The Ainsworth radio station has been calling on volunteers to bring supplies to the fire crews working on the fire set by lightning by Fairfield Creek. It started south of the Niobrara, skipped over where the Norden Dam was proposed in the ’70s and is threatening the small community of Norden about 12 miles north. It has been near or above 100 degrees all week, and the winds are very unpredictable here, except for the certainty they are blowing somewhere. The pasture at our feet is crackling dry and tawny. “We aren’t getting half the hay we are used to when we mow,” Carl laments, “and the cattle have grazed the rest down to sand.” I follow a copse of oak forest nestled in one of the bucolic little valleys where a stream would flow in better times and in another ravine where a dam retains a “wannabe” pond. No cattle are in the pastures; they’re huddled in some shade in the riverbank. “I never needed to pump water for years here, the springs and river were enough,” Carl continues, “so the fellow from the state water resources office asks me, ‘have I used my water rights in last three years?’, and I tell him the truth, ‘No’. That’s it, he leaves, and then I find out my grandfather’s water rights are gone. Just stolen. And yet the power district says they can claim all the water rights between Cornell Dam up in Valentine and Spencer Dam downstream. That’s just crazy.” Sediment accumulation stopped power generation at Cornell in 1985, but Spencer Dam produces at peak about the same electricity as the two new wind turbines we can see to the north of here by Springview.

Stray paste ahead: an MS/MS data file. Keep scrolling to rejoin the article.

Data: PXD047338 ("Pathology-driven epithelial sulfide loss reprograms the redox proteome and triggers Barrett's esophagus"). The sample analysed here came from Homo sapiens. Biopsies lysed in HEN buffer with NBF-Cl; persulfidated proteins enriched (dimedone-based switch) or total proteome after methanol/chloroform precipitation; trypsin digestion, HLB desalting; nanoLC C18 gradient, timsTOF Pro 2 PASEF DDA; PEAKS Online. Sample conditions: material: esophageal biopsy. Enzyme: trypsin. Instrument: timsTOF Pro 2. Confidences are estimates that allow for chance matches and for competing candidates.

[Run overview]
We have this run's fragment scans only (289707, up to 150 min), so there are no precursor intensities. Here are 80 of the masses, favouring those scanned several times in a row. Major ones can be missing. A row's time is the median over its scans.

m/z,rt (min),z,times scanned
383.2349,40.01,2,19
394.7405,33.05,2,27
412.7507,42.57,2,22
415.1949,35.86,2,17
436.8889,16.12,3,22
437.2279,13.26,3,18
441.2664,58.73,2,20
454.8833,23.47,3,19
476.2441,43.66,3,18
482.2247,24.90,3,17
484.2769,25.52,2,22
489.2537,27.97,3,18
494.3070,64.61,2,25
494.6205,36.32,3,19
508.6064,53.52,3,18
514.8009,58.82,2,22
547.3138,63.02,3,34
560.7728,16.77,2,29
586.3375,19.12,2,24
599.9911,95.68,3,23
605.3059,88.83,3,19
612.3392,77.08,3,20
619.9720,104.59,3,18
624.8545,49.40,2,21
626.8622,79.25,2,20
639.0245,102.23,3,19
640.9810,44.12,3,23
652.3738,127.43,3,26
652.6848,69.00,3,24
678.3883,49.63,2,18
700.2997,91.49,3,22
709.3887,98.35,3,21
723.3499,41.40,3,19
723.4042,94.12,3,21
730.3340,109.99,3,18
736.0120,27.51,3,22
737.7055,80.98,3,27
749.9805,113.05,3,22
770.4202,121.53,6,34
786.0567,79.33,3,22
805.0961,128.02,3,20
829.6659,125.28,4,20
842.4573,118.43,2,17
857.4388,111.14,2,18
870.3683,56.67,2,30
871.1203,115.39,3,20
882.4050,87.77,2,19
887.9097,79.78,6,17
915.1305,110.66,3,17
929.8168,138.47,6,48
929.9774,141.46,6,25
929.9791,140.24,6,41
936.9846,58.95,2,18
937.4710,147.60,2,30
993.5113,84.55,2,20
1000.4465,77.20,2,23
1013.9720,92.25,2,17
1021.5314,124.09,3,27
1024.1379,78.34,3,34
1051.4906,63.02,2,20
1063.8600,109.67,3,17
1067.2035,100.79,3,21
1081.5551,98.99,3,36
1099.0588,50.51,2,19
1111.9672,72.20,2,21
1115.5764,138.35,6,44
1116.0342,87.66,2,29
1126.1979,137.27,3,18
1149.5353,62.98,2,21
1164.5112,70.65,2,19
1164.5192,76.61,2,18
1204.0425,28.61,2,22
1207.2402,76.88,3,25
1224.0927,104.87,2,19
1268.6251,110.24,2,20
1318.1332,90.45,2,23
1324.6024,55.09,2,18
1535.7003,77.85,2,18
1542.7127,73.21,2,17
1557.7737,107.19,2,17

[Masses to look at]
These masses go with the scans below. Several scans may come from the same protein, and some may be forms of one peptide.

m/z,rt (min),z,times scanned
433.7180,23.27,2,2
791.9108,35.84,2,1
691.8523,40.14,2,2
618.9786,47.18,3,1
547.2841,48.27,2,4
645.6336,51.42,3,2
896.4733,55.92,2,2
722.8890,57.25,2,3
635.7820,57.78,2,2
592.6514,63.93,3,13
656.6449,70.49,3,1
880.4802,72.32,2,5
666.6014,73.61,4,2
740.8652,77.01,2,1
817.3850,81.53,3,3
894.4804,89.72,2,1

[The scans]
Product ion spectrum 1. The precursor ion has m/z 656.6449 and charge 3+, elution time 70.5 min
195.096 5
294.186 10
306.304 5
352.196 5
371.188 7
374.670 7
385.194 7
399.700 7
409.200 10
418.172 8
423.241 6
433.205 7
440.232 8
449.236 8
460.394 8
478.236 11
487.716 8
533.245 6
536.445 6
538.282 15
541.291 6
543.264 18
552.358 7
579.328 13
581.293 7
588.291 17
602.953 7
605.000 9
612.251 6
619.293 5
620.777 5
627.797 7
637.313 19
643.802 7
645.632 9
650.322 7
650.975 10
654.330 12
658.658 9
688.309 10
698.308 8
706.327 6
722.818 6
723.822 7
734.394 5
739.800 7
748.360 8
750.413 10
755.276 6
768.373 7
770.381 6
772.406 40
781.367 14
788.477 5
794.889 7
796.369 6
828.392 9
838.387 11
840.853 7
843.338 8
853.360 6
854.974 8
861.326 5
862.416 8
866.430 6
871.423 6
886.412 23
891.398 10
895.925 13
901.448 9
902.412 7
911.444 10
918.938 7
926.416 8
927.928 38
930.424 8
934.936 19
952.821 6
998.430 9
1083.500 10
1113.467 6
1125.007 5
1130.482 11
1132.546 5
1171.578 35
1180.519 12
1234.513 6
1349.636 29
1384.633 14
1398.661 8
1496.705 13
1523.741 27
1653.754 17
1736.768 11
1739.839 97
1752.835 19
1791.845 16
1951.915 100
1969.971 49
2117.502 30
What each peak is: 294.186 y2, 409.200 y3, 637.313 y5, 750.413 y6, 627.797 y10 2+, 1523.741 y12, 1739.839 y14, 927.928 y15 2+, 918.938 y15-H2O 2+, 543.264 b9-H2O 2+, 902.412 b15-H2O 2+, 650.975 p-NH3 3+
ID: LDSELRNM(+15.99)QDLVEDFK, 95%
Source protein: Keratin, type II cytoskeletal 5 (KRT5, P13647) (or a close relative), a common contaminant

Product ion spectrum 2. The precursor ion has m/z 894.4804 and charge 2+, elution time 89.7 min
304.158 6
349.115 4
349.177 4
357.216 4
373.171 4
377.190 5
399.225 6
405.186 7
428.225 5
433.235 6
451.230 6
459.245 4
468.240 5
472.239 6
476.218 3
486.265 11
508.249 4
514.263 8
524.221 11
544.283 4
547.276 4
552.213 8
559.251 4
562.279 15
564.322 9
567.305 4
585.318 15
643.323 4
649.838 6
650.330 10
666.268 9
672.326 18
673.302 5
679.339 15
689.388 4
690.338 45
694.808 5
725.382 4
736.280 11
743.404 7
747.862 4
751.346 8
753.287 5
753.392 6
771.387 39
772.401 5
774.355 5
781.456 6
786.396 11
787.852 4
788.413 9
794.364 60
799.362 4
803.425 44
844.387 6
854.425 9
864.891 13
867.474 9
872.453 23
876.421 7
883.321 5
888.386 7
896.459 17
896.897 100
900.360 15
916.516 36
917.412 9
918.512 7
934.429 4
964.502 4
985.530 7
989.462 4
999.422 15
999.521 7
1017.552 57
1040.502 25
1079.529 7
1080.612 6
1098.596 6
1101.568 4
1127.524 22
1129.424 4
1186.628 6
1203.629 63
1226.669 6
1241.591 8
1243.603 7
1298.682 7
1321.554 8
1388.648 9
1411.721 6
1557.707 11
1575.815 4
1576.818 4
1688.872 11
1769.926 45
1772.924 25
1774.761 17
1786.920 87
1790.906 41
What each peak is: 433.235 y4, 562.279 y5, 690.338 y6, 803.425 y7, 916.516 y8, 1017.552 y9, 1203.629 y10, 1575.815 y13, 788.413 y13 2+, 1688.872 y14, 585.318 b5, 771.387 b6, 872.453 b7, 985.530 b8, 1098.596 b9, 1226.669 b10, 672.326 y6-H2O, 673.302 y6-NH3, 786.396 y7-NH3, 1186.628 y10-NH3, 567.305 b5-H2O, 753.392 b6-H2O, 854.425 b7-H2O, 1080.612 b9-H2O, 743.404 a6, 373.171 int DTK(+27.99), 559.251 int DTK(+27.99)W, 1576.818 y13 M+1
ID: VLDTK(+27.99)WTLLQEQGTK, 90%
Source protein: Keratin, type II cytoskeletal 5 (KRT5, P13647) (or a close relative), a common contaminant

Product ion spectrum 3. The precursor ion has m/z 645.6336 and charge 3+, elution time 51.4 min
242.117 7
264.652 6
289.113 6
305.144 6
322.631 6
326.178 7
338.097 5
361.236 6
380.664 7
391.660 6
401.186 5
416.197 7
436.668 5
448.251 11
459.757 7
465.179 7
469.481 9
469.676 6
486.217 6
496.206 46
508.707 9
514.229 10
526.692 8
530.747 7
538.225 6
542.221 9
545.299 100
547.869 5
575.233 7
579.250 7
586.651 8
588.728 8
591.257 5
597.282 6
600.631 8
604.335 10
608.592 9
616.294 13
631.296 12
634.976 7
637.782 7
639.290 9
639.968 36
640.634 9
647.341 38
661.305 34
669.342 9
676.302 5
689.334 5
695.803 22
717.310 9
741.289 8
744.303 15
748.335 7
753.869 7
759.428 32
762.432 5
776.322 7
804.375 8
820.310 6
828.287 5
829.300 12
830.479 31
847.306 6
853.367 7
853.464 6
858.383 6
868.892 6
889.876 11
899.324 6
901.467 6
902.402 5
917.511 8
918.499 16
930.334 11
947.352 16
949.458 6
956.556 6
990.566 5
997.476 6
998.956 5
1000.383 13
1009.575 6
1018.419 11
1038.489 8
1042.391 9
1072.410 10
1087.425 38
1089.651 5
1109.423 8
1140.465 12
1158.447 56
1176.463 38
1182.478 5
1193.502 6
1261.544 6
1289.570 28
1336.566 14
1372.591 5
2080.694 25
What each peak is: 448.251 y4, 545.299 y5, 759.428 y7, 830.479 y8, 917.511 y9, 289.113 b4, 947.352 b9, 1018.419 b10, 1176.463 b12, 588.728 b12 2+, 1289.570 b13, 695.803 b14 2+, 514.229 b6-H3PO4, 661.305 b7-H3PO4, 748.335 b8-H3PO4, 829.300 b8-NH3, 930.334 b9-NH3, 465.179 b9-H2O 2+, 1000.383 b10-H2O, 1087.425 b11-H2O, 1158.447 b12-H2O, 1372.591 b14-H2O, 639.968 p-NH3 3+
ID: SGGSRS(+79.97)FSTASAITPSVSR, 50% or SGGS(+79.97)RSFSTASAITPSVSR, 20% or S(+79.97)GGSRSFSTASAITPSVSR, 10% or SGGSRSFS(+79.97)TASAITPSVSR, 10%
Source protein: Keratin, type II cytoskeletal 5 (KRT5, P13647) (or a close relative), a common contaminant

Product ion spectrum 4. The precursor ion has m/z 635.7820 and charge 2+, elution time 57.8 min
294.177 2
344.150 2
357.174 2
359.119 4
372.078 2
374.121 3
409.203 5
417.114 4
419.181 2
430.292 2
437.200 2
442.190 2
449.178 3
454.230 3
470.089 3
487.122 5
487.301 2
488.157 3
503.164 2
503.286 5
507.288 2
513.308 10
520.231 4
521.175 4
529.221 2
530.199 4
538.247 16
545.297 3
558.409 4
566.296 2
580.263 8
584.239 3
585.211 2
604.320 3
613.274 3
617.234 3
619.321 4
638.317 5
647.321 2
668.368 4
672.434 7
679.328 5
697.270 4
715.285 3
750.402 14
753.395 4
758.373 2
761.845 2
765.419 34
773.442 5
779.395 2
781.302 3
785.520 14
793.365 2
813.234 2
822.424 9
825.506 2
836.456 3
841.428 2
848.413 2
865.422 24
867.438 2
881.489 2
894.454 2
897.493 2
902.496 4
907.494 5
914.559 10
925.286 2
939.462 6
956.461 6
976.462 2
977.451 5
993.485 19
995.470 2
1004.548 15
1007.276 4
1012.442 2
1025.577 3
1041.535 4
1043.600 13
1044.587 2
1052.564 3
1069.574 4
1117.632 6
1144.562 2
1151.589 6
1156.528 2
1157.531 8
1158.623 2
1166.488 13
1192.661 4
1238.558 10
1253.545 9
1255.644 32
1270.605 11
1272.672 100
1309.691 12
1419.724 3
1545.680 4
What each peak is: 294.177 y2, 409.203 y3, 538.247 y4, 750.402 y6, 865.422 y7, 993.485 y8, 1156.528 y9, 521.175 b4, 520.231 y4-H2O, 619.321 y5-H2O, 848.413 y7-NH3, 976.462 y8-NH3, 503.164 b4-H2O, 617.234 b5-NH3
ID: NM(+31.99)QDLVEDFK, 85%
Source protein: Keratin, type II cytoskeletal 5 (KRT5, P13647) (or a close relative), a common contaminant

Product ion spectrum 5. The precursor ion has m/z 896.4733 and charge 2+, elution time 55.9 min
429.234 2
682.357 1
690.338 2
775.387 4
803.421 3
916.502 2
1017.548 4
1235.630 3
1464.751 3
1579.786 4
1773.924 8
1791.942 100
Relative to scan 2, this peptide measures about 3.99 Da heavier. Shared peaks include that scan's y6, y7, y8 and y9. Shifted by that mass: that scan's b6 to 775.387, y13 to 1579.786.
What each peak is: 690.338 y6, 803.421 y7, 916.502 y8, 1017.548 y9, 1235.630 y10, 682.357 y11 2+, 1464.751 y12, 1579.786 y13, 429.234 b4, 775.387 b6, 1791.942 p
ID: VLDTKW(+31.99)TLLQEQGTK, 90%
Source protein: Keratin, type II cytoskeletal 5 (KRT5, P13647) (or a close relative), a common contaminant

Water law has always been crazy. John Wesley Powell had some really good ideas for western development, like drawing political boundaries along watershed divides, but eastern senators would have none of that and surveyors like arbitrary straight lines. European water laws just don’t fit the situation out here. And what to do about groundwater? In the late ’70s when those corporations put pivots with high-volume pumps in Holt County, the drawdown from the wells caused wet meadows to dry up on adjacent ranches. But there’s no law against it. The Sandhills’ hydrology is truly unique.